How to Shop for Energy-Efficient Light Bulbs
One of the easiest, cheapest ways to fight climate change may be shining down on you right now. The bulbs you use in your kitchen ceiling, chandelier, bedside lamp, or bathroom vanity can be either a major energy suck or a smart way to lighten your power load.
Incandescent light bulbs were a revelation when they were introduced by Thomas Edison in the late 19th century, but those bulbs were so inefficient that up to 90 percent of the energy they used was wasted as heat. These were the only option until 1980, when compact fluorescent lamps (known as CFLs) hit the market as a more efficient alternative. The early CFLs were not only prohibitively expensive but also too bulky for most lamps, and slow to fully light up. But over the next 20 years, CFLs improved dramatically.
A newer, more efficient halogen version, which used 25 percent to 30 percent less power than the old incandescents, became available in 2007. More recently, engineers have perfected the light-emitting diode (LED) light bulb (originally introduced in 1962) and in the past five years, LEDs have come a long way. Today, they are by far the best bet in terms of performance and energy savings, using one-sixth the amount of energy to deliver the same amount of light as CFLs and lasting at least 10 times longer. And the design innovations, combined with legal mandates, have cut our energy demand for lighting way, way back. In fact, until recently, lighting represented 15 percent of all residential electricity use, and dozens of extra power plants had to operate in order to keep those incandescent bulbs burning.
Now, as the Biden administration moves forward with implementing commonsense light bulb efficiency standards that were illegally delayed by the Trump administration for more than two years, experts say implementing the new rules phasing out the sale of inefficient light bulbs will result in huge savings. All told, our collective actions will yield annual utility bill savings of $3 billion for consumers and prevent 222 million tons of dangerous, climate-warming carbon pollution over the next 30 years—equal to the annual greenhouse gas emissions of over 48 million vehicles. Given the enormous impact of such a small household fixture, it’s highly worth the effort to do your part for the climate and keep your sockets planet-friendly.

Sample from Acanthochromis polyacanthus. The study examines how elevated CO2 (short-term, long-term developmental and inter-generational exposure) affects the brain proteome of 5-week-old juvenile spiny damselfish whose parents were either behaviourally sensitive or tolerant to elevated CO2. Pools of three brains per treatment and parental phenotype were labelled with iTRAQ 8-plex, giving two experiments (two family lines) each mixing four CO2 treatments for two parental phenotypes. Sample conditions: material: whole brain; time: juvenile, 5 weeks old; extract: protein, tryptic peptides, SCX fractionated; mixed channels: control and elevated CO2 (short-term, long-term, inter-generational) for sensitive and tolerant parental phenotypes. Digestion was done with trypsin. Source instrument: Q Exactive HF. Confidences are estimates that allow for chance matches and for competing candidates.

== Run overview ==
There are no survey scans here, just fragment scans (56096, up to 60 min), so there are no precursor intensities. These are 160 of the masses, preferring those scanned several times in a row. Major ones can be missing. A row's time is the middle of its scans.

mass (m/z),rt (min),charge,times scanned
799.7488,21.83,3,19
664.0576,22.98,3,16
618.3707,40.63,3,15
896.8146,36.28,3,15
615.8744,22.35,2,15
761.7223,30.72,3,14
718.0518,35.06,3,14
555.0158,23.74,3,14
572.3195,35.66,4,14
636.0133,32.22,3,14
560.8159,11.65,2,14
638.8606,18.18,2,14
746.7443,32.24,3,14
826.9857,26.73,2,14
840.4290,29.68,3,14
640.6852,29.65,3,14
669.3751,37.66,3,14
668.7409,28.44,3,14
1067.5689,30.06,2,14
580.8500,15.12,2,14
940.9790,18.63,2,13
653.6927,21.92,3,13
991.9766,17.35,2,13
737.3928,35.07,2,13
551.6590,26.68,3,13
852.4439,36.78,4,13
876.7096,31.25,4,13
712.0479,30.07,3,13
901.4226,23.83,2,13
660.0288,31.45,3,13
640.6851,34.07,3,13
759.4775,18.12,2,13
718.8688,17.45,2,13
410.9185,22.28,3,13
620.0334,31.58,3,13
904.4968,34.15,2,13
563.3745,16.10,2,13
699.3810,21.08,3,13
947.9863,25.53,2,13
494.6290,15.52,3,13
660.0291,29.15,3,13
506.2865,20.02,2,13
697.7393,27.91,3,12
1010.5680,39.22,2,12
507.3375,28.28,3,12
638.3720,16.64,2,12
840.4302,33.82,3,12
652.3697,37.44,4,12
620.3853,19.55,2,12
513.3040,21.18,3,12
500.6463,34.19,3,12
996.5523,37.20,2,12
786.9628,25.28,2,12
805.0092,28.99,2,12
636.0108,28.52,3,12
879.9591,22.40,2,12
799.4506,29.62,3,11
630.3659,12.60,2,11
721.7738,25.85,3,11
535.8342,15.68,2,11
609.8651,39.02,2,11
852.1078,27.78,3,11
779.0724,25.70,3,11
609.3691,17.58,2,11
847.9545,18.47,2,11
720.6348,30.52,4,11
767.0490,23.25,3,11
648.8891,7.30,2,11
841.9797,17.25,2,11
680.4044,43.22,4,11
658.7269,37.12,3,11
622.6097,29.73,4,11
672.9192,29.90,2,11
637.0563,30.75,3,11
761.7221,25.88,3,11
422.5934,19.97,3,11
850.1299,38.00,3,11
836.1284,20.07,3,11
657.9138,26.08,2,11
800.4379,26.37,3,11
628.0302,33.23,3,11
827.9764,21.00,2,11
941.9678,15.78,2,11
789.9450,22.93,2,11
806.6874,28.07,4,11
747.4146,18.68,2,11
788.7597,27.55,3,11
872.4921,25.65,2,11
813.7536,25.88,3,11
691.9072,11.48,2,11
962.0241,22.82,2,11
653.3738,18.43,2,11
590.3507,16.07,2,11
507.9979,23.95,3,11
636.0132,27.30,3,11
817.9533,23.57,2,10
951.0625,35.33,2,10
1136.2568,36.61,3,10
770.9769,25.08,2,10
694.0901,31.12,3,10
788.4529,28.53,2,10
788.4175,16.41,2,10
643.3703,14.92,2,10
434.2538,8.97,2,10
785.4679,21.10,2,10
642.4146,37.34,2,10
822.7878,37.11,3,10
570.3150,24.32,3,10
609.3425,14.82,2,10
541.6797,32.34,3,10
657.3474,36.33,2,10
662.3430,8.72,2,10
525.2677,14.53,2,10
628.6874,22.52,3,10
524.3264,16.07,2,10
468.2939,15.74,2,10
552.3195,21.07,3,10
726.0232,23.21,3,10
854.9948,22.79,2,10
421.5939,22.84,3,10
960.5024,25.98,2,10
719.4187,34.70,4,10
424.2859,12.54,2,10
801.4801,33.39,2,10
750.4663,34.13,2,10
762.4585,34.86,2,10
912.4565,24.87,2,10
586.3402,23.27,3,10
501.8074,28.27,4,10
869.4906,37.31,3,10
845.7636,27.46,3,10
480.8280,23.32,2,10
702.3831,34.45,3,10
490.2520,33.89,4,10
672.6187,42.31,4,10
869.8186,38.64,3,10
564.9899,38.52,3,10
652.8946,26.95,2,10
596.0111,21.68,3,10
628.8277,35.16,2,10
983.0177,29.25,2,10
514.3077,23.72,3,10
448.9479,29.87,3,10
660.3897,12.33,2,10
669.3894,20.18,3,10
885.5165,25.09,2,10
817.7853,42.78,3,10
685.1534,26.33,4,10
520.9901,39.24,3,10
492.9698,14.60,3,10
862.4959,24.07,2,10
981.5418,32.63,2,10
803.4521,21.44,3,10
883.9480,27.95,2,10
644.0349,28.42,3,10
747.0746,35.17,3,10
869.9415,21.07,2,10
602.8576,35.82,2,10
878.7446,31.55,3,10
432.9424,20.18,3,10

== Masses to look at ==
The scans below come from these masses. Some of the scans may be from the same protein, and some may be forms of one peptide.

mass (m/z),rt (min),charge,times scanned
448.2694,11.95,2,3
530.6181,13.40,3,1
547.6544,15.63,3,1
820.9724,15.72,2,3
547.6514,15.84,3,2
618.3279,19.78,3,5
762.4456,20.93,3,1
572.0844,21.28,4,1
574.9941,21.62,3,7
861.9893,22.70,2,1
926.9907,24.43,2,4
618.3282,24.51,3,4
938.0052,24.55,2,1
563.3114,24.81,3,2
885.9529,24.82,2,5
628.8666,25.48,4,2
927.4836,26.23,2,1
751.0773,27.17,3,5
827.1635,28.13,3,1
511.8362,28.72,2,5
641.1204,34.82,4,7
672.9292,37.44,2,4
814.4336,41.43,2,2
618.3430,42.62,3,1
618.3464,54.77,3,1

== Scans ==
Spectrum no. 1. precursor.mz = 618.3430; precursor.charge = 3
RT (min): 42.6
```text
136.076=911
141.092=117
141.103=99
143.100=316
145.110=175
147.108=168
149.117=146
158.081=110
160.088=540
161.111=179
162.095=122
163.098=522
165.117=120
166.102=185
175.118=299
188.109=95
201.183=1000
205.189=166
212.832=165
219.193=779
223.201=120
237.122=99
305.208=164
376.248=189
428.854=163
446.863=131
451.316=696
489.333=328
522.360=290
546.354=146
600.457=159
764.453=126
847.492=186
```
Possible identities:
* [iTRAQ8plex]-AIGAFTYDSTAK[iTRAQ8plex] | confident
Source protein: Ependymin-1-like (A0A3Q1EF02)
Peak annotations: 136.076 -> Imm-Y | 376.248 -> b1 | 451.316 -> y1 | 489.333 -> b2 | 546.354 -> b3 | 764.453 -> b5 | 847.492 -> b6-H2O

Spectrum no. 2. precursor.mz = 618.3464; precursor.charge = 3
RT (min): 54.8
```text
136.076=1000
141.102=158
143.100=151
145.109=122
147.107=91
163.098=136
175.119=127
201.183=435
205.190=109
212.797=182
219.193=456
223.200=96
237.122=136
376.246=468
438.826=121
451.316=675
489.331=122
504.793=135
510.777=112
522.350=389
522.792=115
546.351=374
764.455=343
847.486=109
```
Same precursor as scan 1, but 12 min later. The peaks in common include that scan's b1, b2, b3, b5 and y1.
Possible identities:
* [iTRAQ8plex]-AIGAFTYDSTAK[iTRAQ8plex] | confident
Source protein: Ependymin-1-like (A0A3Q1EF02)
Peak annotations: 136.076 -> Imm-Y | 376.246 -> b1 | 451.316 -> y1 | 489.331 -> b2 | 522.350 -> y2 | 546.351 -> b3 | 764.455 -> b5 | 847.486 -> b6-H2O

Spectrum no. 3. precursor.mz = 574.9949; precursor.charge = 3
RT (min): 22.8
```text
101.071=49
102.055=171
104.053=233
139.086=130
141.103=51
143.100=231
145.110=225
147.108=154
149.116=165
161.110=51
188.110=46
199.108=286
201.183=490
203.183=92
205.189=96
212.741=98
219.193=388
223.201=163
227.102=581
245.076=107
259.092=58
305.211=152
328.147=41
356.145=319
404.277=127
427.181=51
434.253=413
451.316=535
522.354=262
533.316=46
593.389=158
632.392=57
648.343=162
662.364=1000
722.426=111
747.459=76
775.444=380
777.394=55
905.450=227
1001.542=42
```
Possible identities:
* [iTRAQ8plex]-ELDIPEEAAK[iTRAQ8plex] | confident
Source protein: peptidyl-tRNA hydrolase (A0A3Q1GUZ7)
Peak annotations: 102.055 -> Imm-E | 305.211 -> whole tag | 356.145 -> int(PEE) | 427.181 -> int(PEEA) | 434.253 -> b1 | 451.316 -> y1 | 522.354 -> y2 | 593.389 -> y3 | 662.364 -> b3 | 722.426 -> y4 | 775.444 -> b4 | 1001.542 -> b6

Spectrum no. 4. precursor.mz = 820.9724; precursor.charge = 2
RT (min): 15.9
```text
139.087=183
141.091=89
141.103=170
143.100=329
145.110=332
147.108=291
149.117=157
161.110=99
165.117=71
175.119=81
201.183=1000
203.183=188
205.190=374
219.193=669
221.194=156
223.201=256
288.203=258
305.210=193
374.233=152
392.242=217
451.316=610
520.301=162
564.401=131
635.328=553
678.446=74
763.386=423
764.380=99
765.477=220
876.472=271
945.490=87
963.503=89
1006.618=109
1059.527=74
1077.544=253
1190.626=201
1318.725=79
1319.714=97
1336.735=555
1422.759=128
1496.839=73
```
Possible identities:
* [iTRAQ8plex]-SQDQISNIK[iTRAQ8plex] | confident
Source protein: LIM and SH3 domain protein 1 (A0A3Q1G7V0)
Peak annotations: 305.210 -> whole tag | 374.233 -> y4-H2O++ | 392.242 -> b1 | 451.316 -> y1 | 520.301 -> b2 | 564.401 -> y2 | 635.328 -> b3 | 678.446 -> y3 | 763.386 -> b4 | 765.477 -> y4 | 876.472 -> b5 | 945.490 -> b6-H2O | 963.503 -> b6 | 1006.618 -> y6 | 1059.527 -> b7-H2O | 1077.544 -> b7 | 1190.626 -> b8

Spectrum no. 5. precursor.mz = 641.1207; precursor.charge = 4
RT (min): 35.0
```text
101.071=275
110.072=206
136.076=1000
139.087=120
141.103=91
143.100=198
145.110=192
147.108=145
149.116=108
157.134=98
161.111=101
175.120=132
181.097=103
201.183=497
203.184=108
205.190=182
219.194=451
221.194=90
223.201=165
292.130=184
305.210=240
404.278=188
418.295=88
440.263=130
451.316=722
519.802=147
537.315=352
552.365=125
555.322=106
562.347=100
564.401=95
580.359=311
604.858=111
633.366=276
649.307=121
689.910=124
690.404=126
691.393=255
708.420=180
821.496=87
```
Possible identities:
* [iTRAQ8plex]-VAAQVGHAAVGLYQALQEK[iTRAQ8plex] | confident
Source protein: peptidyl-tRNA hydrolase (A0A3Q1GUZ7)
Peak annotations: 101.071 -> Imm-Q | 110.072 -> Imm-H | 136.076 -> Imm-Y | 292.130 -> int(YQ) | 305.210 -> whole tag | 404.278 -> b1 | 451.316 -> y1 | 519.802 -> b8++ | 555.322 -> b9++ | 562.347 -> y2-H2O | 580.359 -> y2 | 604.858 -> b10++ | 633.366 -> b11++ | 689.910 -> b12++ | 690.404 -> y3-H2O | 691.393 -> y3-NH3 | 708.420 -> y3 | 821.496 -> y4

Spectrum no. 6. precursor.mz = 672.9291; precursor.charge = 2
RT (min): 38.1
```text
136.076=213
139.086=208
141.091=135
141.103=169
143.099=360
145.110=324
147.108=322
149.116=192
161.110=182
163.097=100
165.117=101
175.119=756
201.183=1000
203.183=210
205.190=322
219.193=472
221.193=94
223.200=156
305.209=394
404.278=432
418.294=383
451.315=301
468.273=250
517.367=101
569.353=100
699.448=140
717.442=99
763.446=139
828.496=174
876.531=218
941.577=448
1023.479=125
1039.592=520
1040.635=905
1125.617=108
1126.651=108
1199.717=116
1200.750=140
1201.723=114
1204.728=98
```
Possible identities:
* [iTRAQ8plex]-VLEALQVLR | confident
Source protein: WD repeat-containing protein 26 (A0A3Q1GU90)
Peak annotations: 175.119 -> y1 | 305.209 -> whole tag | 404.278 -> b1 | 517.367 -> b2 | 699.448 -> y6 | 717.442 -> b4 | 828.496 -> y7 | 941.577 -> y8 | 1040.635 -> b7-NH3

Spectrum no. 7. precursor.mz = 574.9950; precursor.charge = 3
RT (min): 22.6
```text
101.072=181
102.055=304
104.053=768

Do the Math
The average home has more than 40 light sockets. Should you add up all the bulbs lighting up your place and find yourself with a similar number, consider this: If you’re using incandescents and replace them all with LED bulbs, you’ll save more than $100 per year. Nationally, if all households phased out their incandescents and halogens and switched to light bulbs that save energy, it would break down to an annual savings of $12 billion.
When purchased in a multipack, LEDs that replace 60-watt incandescents are around $2 per bulb. LEDs are 85 percent more efficient than old incandescents, needing only around 10 watts (units of power) to deliver the same amount of light as the old 60-watt bulb.
Decode the Labels
Back when incandescents reigned, people got used to selecting light bulbs based on their wattage, even though that measurement referred to energy usage, not brightness. Now all bulbs come with information about the bulb’s lumens—a measure of the quantity of light—printed on the label. (The higher the lumens, the brighter the light.) To help consumers used to reading wattage levels, LED manufacturers usually include the incandescent-equivalent wattage on the package too. For example, the package might also say “60W replacement,” even though the LED likely uses only 9 or 10 watts.